California-Wide Franchises Sought4/28/2006 8:00 PM Eastern
At the urging of Fabian Nunez the California Assembly’s utilities and commerce committee unanimously approved a statewide franchise-reform bill over the objections of regulators and the cable industry.
Nunez (D-Los Angeles) also authored the bill, AB 2987. He said the bill will save Californians about $1 billion on cable service each year.
The claim is based on a new research report by University of California at Berkeley professor Yale Braunstein that estimates cable bills — which average $56.40 in the state — would decline by 22% due to competitive pressure from the telephone companies.
Incumbent cable operators were quick to point out the study had been commissioned by AT&T Inc., which wants the franchise reform bill to pass, and the effects of competition cited in the study would only be in select, high-value pockets of the state.
As currently drafted, AB 2987 would overturn current state policy that allows competition but compels new providers to match the service area of the current cable provider. It would let telephone companies or other qualified providers seek a statewide franchise.
Telephone companies could satisfy “full-service” aspects of the new legislation by packaging the lowest-speed digital subscriber line service with direct-broadcast satellite TV service in many areas.
Opponents contend DSL shouldn’t qualify as advanced broadband service on par with higher-capacity cable-modem services.
New providers would have to pay franchise fees of 5% of revenue.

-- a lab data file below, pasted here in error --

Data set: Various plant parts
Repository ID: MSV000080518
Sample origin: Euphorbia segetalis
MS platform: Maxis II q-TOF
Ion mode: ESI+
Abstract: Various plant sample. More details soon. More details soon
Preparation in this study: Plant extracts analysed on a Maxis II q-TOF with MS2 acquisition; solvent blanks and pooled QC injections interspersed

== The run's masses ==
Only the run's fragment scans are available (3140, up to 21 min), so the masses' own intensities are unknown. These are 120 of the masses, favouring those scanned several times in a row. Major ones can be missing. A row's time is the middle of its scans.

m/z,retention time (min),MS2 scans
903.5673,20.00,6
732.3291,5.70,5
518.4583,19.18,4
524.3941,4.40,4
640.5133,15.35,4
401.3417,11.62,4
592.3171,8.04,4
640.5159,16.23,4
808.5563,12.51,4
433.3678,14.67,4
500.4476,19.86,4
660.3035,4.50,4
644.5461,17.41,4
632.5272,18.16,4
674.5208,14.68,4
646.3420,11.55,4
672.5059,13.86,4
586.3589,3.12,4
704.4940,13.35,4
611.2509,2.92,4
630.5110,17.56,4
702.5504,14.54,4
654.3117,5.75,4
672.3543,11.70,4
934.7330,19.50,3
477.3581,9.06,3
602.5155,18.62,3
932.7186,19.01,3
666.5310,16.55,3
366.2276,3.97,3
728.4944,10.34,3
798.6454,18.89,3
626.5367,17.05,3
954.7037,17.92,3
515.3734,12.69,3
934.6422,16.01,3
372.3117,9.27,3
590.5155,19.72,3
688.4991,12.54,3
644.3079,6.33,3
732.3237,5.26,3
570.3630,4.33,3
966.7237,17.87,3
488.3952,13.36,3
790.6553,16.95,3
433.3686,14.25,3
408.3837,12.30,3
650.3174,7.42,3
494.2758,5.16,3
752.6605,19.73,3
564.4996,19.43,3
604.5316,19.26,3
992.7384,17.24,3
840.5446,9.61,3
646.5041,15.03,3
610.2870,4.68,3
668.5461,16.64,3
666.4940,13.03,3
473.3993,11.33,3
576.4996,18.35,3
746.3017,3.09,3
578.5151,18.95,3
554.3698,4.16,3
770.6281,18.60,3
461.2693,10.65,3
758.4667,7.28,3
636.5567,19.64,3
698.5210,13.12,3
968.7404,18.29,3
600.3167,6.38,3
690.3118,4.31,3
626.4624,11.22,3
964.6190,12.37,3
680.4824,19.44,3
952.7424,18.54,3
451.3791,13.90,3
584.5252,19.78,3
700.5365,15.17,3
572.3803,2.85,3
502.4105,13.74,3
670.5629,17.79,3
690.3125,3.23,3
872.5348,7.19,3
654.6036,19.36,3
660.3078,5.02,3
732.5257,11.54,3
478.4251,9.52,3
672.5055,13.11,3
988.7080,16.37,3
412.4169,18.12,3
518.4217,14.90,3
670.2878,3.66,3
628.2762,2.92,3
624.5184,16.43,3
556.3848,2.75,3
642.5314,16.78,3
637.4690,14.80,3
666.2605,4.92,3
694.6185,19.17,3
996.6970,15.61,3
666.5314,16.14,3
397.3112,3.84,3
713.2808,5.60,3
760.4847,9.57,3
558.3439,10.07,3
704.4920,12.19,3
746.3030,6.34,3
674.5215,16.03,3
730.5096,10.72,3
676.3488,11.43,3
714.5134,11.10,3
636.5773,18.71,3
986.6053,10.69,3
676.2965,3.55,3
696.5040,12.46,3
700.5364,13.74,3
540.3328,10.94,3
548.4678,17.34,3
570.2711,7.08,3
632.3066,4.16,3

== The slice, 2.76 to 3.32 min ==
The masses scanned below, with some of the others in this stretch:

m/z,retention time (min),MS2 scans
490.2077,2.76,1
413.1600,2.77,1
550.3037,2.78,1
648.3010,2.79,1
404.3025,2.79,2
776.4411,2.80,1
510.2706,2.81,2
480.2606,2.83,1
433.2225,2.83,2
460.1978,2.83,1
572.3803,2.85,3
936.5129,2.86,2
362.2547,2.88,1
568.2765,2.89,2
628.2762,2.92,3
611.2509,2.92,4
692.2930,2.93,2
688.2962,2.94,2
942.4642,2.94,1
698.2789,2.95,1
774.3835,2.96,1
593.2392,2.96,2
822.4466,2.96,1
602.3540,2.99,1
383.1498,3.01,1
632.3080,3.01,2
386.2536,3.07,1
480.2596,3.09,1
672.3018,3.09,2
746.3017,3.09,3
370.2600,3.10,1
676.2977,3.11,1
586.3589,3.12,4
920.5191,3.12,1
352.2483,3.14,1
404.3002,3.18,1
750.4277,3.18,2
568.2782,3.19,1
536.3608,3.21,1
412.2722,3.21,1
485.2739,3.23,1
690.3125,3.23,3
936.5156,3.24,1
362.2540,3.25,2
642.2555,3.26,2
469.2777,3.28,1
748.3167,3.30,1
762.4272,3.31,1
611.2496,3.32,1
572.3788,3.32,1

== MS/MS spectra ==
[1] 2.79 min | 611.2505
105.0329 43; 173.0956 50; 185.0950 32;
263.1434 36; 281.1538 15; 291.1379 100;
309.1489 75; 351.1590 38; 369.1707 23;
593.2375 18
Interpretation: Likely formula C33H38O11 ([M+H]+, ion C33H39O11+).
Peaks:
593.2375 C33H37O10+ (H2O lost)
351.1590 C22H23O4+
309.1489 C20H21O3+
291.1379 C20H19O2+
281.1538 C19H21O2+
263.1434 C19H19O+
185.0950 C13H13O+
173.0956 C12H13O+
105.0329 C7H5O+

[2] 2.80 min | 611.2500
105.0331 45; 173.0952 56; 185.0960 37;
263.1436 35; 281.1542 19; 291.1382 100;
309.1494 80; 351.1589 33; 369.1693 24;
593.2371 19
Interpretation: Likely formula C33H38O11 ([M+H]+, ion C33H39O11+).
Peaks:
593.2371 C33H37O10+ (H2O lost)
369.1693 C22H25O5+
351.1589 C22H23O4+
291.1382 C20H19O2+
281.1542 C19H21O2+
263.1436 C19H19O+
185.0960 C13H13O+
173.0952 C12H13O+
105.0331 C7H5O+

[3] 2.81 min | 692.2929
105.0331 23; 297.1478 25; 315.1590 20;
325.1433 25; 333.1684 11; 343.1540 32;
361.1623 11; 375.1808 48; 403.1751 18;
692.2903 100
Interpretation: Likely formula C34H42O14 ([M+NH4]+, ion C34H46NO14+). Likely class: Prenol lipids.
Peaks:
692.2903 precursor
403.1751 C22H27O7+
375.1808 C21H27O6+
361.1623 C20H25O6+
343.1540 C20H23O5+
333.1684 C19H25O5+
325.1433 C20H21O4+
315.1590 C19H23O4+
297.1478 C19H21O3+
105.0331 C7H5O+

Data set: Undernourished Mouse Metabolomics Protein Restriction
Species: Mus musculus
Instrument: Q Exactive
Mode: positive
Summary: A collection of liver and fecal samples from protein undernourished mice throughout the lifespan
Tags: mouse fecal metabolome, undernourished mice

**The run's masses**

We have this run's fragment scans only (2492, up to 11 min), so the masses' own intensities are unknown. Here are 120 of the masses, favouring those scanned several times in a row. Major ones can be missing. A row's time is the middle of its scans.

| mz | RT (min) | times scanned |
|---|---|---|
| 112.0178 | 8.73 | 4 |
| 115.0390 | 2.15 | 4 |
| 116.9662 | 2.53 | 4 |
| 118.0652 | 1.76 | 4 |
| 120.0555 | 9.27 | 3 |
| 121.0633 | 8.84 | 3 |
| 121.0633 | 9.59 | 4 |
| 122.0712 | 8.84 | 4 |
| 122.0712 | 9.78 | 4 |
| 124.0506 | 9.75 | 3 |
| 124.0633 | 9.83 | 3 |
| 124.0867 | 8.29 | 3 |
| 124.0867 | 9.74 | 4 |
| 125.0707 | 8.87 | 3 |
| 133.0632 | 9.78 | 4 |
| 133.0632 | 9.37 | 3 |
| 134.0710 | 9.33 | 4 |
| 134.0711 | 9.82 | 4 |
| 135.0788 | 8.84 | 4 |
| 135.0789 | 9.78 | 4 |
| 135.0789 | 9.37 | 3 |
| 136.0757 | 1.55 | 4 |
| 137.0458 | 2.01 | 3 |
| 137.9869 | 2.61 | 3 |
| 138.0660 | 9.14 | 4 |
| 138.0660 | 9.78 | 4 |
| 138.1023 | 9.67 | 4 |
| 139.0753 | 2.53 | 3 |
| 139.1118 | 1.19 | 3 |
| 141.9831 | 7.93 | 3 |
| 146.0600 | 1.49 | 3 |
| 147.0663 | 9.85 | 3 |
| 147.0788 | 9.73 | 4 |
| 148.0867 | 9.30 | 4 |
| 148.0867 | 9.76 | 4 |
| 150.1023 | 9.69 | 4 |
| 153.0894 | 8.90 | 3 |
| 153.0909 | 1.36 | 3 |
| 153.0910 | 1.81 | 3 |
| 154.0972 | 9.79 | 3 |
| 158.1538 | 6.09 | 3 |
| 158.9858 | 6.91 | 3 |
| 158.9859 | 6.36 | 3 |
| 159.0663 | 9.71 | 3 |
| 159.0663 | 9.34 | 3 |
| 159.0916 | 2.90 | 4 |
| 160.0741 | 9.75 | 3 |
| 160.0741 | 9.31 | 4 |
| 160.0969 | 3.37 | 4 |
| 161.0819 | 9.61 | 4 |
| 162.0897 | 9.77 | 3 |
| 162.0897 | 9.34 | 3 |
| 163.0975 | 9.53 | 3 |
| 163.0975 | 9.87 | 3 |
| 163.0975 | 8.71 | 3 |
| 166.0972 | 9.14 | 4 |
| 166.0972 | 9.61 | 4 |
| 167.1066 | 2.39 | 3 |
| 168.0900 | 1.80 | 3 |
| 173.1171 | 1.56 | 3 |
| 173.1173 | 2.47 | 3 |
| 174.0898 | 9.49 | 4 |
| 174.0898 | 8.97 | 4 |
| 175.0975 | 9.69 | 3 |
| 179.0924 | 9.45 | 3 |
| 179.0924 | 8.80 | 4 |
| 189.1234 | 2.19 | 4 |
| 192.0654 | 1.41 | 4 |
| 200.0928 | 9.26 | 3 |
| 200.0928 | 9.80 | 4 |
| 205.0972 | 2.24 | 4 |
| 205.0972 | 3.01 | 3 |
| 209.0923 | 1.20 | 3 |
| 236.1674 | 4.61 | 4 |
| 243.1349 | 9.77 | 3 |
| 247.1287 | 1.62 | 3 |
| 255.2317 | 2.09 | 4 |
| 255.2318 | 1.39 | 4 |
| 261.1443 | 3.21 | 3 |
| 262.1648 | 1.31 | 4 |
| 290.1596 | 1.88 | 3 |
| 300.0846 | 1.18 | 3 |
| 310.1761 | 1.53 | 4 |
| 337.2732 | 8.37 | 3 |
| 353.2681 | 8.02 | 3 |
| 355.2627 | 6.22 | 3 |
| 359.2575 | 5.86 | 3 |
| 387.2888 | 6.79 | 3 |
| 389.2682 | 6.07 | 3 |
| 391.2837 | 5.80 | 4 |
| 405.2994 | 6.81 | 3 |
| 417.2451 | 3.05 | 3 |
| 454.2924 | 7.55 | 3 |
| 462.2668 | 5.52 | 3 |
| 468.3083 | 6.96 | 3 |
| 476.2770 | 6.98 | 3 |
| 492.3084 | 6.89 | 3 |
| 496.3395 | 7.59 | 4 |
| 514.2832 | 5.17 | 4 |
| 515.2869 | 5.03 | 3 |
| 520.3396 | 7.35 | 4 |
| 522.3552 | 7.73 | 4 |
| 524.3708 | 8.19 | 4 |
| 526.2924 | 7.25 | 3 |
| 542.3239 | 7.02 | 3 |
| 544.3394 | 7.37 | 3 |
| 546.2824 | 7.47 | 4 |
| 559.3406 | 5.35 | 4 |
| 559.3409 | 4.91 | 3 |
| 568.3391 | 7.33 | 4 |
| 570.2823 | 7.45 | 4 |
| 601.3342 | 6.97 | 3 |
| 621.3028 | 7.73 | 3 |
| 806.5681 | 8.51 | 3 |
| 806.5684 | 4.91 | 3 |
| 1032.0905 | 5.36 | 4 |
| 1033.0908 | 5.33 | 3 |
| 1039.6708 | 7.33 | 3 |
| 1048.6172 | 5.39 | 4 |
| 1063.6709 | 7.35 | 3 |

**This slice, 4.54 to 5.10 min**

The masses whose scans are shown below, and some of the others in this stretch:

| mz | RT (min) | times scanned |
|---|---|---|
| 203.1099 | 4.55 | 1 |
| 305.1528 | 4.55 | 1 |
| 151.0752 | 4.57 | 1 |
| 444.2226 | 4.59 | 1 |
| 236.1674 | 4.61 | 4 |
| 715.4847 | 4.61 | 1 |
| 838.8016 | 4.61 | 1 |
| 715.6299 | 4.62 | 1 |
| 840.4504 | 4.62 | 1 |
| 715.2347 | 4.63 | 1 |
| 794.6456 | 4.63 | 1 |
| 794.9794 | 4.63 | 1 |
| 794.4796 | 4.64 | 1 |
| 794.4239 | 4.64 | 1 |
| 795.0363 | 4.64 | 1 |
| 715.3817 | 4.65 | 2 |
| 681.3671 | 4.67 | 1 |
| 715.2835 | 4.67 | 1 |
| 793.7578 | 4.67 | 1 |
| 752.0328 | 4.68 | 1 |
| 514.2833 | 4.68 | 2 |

Heavy hitters are playing on both sides of the bill. Supporting the telcos’ push for statewide franchising approval: unions, which see this as a job creation bill; community groups that attacked cable rate hikes that occur annually “for no good reason;” the state’s Chamber of Commerce; and the California Manufacturers Association.
Also supporting the bill is Sacramento overbuilder SureWest Communications, but only if the bill contains a provision that will immediately let it drop its local agreements and get a state franchise. A similar exception was contained in the landmark state reform bill passed in Texas last year, which allowed overbuilder Grande Communications Networks Inc. to get statewide operating authority.
On the side of the incumbent cable operators are lobbyists for state and local governments, Common Cause, technology policy groups and minority advocates, who fear the high-tech telco-delivered products will never reach their communities.
Utility Reform Network lobbyist Lenny Goldberg noted that as the telcos are pursuing this bill, they are also lobbying utility regulators to completely deregulate their landline phone business. This will create the slimmest of paper trails, he said, adding that he fears small, rural ratepayers will pay inflated costs to cross-subsidize urban deployment of advanced services.
In response to questioning from committee members, Nunez vowed to consider amendments to shore up the antidiscrimination language in the bill; tighten definitions of gross revenue; and provide more protection for the continuation of public, educational and government channels.
He vowed to deal with legislators’ objections before the bill hits the Assembly floor for a vote.
On April 24, the committee voted 9-0 to send the bill to the appropriations committee. It might be May 15 before that committee hears the bill, which could sport some amendments.